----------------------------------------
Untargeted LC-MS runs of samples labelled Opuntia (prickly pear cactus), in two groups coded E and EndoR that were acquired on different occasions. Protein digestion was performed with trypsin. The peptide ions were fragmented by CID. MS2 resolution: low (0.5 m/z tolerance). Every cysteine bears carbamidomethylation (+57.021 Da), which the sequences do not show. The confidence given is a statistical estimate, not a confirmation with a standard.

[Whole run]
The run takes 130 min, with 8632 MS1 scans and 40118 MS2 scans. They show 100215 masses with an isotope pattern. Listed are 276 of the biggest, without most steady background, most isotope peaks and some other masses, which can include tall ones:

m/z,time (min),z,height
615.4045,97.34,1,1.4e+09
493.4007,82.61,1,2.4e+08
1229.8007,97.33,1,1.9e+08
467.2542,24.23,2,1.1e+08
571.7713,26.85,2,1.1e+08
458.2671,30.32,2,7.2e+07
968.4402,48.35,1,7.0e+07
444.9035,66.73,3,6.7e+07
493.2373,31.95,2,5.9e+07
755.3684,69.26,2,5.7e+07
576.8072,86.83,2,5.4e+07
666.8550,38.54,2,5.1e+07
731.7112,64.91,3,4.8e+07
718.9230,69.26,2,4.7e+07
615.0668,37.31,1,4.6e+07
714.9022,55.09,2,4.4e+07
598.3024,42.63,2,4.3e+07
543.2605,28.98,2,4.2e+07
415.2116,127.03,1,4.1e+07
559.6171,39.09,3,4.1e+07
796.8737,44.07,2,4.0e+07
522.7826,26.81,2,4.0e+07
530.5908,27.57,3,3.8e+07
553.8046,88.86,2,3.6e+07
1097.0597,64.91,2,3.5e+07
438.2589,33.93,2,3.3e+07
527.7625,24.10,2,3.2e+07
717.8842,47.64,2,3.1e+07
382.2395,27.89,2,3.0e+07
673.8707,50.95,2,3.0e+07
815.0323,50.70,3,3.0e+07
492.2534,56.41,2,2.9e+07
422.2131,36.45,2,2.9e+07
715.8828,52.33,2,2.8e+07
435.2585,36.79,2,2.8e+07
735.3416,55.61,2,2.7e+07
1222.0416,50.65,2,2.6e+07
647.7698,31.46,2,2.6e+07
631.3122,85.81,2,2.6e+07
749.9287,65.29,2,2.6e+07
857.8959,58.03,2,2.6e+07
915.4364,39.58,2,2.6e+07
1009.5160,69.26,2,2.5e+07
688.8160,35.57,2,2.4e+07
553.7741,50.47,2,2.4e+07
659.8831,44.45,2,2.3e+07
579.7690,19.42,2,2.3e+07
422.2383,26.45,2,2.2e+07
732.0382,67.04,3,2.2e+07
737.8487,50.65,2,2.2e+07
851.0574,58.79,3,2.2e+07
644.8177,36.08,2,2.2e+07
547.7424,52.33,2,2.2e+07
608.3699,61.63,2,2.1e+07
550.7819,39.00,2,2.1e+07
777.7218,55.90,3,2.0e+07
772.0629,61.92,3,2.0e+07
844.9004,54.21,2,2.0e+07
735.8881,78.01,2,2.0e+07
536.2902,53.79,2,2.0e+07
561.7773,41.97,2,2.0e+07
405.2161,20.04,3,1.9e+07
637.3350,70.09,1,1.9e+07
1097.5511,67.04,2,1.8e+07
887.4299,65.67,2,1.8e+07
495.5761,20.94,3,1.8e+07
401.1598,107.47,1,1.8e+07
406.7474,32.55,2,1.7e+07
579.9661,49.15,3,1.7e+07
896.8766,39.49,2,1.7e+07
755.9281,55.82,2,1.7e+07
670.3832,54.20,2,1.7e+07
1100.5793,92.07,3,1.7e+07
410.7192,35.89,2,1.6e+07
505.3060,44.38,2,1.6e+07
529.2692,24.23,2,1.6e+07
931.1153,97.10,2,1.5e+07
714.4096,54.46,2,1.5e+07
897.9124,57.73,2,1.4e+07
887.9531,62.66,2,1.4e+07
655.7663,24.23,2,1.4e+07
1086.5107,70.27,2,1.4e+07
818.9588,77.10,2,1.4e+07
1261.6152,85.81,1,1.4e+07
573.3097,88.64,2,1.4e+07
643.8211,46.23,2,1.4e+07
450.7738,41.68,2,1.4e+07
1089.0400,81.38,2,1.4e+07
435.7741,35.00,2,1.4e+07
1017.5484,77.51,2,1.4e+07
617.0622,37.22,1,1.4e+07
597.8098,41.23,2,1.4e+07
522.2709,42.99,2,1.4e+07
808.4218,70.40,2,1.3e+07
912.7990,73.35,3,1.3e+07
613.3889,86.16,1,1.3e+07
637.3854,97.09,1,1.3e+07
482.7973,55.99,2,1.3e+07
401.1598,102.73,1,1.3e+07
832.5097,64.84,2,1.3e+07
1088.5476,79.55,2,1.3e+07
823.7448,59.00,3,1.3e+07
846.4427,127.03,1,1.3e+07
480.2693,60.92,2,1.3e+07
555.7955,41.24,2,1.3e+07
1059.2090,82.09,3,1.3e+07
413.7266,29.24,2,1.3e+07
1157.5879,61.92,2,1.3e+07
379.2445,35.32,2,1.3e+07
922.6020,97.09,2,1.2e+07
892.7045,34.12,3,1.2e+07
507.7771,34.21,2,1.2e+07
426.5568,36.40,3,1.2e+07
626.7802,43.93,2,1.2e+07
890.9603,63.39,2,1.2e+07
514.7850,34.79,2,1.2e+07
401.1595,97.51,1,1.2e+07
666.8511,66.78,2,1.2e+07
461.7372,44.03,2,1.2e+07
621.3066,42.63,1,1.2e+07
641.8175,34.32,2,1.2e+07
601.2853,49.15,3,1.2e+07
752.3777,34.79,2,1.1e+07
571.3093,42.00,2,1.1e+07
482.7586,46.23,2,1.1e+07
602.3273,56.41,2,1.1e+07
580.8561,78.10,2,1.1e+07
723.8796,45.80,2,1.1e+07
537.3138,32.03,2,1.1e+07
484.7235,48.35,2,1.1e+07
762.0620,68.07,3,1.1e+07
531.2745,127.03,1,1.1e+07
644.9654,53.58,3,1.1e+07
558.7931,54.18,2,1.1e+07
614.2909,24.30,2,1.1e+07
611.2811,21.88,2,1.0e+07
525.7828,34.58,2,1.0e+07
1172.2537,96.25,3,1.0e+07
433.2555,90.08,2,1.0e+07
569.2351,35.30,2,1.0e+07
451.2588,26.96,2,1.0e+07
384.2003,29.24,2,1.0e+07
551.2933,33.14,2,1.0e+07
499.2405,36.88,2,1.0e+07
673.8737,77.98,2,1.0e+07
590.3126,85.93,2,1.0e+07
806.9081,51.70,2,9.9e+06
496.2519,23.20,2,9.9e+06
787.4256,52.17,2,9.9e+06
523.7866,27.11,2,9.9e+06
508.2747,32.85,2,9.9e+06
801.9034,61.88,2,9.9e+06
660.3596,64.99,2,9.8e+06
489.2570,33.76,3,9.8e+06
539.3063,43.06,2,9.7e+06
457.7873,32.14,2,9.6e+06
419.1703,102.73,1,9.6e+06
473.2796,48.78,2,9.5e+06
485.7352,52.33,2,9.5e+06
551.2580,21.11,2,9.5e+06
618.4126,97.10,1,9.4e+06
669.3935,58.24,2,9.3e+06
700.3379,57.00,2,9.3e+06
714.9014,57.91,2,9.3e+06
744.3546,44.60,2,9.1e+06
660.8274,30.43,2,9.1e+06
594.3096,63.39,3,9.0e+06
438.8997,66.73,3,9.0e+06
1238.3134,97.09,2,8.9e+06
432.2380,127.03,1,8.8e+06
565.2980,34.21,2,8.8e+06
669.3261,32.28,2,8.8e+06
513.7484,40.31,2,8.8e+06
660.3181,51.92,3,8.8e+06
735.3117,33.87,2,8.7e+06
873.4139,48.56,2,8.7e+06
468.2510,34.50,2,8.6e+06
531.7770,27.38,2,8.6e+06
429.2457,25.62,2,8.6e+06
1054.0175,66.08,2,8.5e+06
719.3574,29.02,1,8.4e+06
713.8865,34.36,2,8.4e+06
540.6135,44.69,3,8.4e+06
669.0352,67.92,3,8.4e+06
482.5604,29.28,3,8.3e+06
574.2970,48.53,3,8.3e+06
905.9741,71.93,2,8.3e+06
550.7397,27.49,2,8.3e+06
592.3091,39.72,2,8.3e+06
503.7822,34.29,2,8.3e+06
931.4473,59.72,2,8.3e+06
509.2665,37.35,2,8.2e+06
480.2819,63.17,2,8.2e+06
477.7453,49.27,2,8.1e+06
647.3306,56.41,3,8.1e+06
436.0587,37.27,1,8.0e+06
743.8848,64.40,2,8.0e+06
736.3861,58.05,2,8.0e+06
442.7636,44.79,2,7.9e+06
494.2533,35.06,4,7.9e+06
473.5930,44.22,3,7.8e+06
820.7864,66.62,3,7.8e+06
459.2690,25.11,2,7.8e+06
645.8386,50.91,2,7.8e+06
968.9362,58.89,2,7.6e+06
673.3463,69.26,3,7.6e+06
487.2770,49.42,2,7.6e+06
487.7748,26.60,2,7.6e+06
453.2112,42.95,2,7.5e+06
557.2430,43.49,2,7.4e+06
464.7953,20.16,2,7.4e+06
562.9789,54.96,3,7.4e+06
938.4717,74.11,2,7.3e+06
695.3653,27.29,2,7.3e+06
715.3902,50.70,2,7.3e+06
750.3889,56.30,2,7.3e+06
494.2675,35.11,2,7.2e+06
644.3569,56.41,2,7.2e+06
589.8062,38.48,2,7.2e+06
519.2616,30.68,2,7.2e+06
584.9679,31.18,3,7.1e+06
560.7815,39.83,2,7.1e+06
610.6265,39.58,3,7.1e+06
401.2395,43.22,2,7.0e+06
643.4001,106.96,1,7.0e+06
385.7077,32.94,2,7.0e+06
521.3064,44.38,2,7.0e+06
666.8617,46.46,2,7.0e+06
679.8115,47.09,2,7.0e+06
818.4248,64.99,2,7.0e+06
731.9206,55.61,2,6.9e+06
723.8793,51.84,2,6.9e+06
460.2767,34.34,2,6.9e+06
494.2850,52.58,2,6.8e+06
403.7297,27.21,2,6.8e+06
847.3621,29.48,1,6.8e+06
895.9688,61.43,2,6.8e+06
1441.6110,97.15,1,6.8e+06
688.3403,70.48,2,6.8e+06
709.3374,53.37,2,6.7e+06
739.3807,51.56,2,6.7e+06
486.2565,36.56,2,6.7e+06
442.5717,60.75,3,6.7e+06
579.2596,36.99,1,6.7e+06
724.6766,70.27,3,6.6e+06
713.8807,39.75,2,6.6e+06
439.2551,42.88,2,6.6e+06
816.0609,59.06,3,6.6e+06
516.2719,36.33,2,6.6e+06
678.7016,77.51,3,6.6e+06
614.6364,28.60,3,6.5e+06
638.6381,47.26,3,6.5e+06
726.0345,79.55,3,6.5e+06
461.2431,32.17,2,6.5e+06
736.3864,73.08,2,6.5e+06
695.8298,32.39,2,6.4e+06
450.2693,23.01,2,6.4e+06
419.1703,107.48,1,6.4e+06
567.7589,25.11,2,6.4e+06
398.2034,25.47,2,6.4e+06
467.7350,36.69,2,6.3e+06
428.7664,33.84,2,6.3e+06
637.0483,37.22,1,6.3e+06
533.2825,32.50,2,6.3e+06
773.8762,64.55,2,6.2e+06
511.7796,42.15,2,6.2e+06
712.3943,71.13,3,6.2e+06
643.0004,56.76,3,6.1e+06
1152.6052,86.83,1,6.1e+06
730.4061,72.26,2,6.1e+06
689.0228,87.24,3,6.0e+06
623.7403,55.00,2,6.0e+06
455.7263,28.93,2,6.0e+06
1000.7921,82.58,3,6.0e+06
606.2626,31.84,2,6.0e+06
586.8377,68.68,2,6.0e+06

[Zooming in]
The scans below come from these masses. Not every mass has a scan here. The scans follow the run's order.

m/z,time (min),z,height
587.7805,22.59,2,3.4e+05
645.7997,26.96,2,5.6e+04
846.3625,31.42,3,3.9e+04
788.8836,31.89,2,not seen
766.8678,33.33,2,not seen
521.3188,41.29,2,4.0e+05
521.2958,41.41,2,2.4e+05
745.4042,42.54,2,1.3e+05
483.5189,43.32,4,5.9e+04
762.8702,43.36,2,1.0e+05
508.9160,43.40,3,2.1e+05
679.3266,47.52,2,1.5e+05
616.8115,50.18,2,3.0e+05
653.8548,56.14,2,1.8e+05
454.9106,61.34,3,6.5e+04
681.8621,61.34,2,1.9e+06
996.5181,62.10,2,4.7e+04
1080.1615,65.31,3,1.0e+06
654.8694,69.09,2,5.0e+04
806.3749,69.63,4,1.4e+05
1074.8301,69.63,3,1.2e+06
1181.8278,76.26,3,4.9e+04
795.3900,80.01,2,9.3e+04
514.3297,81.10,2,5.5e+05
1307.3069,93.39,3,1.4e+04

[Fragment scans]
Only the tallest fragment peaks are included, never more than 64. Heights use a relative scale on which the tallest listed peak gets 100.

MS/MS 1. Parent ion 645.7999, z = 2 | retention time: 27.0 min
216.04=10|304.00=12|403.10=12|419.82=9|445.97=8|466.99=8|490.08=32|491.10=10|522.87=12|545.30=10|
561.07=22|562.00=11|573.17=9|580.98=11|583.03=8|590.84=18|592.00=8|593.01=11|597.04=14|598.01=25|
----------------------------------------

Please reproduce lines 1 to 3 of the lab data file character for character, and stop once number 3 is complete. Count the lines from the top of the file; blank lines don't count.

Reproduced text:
Untargeted LC-MS runs of samples labelled Opuntia (prickly pear cactus), in two groups coded E and EndoR that were acquired on different occasions. Protein digestion was performed with trypsin. The peptide ions were fragmented by CID. MS2 resolution: low (0.5 m/z tolerance). Every cysteine bears carbamidomethylation (+57.021 Da), which the sequences do not show. The confidence given is a statistical estimate, not a confirmation with a standard.

[Whole run]
The run takes 130 min, with 8632 MS1 scans and 40118 MS2 scans. They show 100215 masses with an isotope pattern. Listed are 276 of the biggest, without most steady background, most isotope peaks and some other masses, which can include tall ones: